Often, the " use of a telephone is essential for a pretrial detainee to contact a lawyer, bail bondsman or other person in order to prepare his case or. .. exercise his [constitutional] rights." Johnson v. Galli, 596 F.Supp. 135, 138 (D. Nev. 1984) (finding that a detainee's reasonable access to a telephone is protected by the First Amendment). Nevada law protects a detainee's right to use a telephone while detained by providing that " [a]ny person arrested has the right to make a reasonable number of completed telephone calls from the police station or other place at which the person is booked." NRS 171.153(1) (emphasis added). " A reasonable number of calls must include one completed call to a friend or bail agent.. . ." NRS 171.153(2). NRS 171.153 does not limit a detainee's right to make telephone calls when a private entity provides the telephone services that are to be used by the detainee.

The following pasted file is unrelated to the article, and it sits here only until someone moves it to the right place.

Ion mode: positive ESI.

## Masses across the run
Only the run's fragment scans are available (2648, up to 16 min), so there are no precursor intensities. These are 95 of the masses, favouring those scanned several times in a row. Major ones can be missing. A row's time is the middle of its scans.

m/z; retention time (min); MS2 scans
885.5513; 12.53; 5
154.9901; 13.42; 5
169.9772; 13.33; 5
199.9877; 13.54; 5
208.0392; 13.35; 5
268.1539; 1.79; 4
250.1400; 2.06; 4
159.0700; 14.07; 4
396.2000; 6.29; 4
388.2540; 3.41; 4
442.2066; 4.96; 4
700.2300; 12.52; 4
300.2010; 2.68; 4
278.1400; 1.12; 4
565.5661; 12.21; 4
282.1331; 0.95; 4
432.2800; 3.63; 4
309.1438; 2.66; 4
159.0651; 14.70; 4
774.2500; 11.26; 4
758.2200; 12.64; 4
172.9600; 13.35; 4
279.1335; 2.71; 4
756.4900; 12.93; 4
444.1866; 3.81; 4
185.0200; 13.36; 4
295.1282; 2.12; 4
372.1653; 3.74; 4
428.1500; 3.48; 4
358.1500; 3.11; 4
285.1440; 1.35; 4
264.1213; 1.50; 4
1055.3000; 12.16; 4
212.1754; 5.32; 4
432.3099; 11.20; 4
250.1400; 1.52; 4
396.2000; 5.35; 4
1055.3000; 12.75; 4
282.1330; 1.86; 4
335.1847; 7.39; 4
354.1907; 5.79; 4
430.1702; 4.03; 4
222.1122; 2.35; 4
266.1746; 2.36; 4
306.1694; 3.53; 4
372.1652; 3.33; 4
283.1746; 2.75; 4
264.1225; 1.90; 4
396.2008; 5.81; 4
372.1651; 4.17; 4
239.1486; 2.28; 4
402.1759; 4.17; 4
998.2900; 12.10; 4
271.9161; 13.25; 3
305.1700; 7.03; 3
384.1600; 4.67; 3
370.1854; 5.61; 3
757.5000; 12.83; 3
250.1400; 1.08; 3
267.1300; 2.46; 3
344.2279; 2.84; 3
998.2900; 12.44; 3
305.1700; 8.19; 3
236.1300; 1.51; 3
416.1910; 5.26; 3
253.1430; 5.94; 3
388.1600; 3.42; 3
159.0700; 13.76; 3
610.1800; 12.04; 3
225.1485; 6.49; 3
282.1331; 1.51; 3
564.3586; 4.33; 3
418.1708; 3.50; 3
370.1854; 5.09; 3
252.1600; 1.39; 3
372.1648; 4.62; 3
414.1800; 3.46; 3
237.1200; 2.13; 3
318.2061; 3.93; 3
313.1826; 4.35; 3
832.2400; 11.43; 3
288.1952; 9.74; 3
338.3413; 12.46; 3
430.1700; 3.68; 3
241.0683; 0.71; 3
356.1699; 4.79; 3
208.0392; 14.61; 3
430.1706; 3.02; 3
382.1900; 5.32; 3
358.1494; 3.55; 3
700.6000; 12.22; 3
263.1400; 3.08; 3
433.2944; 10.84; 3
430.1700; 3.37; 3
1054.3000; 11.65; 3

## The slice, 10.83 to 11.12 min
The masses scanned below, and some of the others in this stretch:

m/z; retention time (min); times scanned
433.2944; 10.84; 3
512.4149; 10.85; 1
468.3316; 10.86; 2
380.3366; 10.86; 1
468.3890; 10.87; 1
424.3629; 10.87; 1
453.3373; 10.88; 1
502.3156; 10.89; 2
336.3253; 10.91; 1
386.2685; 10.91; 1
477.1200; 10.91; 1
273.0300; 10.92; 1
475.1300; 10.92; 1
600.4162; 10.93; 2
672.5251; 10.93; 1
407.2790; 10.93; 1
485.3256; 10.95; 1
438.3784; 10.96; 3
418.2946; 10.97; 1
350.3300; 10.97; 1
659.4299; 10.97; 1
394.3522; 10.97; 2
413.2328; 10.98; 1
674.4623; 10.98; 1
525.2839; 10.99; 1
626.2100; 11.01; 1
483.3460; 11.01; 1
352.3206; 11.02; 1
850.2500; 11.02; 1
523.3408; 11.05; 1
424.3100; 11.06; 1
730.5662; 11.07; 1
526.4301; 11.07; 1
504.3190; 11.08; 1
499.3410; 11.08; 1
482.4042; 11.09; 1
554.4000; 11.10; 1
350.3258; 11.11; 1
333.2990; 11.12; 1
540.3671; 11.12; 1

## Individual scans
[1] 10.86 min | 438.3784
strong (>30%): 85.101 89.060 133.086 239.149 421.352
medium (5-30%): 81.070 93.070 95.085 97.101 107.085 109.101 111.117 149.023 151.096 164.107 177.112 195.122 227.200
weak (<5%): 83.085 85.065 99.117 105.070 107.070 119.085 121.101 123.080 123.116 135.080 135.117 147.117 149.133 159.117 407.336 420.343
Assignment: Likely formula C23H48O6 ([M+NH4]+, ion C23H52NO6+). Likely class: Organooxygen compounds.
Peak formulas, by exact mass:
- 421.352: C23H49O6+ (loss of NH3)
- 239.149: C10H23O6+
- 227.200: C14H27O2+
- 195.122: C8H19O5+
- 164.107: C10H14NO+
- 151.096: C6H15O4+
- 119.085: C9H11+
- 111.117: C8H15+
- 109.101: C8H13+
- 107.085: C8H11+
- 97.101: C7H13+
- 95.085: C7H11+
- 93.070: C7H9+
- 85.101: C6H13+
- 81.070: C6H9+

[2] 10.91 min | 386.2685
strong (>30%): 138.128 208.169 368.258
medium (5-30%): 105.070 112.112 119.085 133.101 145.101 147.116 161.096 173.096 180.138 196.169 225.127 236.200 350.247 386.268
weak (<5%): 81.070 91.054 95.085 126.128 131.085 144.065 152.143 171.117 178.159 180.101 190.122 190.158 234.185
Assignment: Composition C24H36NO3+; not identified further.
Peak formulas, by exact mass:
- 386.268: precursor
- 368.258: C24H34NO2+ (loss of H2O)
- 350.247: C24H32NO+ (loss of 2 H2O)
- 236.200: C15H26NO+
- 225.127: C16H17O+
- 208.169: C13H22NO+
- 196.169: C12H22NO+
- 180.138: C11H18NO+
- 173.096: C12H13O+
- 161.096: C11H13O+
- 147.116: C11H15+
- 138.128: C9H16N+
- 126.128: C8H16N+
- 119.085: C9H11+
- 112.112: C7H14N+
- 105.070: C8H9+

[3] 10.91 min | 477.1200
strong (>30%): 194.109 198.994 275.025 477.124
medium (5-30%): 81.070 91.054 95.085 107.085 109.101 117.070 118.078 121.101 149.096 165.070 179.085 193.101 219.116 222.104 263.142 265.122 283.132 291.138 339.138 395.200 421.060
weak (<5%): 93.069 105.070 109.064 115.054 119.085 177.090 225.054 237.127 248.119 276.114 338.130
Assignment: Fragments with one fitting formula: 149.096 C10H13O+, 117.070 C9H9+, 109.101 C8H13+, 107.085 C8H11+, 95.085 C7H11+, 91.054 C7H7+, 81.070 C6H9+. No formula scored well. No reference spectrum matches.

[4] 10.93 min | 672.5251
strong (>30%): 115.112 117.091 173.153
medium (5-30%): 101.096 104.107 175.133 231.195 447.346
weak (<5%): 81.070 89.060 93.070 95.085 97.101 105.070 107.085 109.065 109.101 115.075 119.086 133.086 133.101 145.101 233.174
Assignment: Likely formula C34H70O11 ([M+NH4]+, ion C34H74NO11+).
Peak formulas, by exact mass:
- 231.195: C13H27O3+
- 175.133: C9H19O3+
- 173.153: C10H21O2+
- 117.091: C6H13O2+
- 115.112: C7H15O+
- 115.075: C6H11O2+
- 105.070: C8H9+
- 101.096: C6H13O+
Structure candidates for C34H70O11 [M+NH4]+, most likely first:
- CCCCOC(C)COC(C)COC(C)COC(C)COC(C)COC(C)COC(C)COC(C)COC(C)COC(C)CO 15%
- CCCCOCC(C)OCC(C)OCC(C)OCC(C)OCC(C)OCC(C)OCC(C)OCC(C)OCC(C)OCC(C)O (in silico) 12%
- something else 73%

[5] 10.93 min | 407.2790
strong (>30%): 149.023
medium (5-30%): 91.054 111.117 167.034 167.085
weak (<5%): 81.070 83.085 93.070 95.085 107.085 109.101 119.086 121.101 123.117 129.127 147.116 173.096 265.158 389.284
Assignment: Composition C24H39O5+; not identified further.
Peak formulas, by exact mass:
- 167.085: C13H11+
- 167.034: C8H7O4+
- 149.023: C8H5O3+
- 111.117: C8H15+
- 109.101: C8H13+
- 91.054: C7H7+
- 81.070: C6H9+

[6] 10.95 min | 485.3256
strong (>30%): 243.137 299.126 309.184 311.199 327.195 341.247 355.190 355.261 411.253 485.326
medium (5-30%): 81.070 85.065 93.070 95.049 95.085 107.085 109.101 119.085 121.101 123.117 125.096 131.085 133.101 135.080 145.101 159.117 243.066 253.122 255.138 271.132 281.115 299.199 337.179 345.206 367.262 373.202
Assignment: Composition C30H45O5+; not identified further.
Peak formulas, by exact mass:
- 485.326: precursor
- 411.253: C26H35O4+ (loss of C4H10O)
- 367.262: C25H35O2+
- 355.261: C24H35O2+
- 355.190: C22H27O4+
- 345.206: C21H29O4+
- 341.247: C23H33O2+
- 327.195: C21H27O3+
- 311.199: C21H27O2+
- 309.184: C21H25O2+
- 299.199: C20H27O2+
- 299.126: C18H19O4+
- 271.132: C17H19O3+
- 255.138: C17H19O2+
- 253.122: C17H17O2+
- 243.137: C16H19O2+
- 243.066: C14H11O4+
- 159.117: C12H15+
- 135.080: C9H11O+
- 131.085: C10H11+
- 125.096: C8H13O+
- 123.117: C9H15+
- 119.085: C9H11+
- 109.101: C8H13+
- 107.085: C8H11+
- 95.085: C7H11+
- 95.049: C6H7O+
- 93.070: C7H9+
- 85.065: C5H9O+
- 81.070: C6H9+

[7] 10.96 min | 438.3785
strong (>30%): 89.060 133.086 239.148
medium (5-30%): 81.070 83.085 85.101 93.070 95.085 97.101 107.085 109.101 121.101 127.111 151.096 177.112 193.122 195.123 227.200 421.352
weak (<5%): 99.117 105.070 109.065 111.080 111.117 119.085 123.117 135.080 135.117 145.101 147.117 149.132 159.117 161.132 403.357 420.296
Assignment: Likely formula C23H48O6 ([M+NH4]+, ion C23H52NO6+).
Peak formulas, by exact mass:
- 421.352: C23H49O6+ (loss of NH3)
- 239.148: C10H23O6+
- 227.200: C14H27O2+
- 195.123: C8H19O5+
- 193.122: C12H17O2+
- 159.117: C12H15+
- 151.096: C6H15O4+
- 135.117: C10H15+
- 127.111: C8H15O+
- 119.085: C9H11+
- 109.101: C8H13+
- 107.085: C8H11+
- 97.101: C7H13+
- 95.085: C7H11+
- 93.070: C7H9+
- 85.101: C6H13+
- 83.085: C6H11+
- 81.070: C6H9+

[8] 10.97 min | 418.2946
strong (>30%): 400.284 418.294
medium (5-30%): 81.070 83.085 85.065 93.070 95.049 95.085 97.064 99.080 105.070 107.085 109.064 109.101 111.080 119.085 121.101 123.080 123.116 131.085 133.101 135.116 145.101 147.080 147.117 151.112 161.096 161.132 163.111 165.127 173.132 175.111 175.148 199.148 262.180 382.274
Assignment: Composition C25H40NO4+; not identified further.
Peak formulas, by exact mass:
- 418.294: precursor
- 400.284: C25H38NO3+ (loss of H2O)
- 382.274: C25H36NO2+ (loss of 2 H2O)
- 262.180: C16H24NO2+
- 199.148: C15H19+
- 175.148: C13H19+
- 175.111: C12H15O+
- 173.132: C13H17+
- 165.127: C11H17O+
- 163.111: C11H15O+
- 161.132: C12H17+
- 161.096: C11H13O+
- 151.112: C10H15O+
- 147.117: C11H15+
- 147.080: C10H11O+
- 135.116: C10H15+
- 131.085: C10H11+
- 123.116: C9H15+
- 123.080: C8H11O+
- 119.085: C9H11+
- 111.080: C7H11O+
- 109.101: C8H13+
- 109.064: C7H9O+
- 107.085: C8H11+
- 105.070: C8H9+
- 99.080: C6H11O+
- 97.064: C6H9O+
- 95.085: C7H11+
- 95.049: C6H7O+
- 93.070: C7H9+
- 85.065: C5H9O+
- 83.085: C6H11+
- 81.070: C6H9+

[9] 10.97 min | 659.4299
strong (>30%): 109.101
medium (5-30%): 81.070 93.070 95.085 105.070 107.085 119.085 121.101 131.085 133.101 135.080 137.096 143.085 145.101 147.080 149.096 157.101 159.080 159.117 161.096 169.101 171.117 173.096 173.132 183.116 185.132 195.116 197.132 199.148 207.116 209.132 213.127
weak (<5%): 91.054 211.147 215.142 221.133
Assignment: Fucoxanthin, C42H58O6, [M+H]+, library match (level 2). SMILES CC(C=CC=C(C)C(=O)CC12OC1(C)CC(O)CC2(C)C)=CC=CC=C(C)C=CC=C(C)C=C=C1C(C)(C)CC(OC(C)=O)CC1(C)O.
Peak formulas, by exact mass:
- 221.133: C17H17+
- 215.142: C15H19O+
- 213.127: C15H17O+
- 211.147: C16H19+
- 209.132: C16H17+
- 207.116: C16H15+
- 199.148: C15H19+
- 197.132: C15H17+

Here, the inmate telephone services provided by CenturyLink assist LVMPD's facilitation of detainees' statutory rights to use a telephone. The fact that telephone calls between private individuals are detailed in the call histories does not alter the public service at issue because NRS 171.153(2) contemplates detainees making telephone calls to private parties. Therefore, these calls relate to the provision of a public service and the public has an interest in having governmental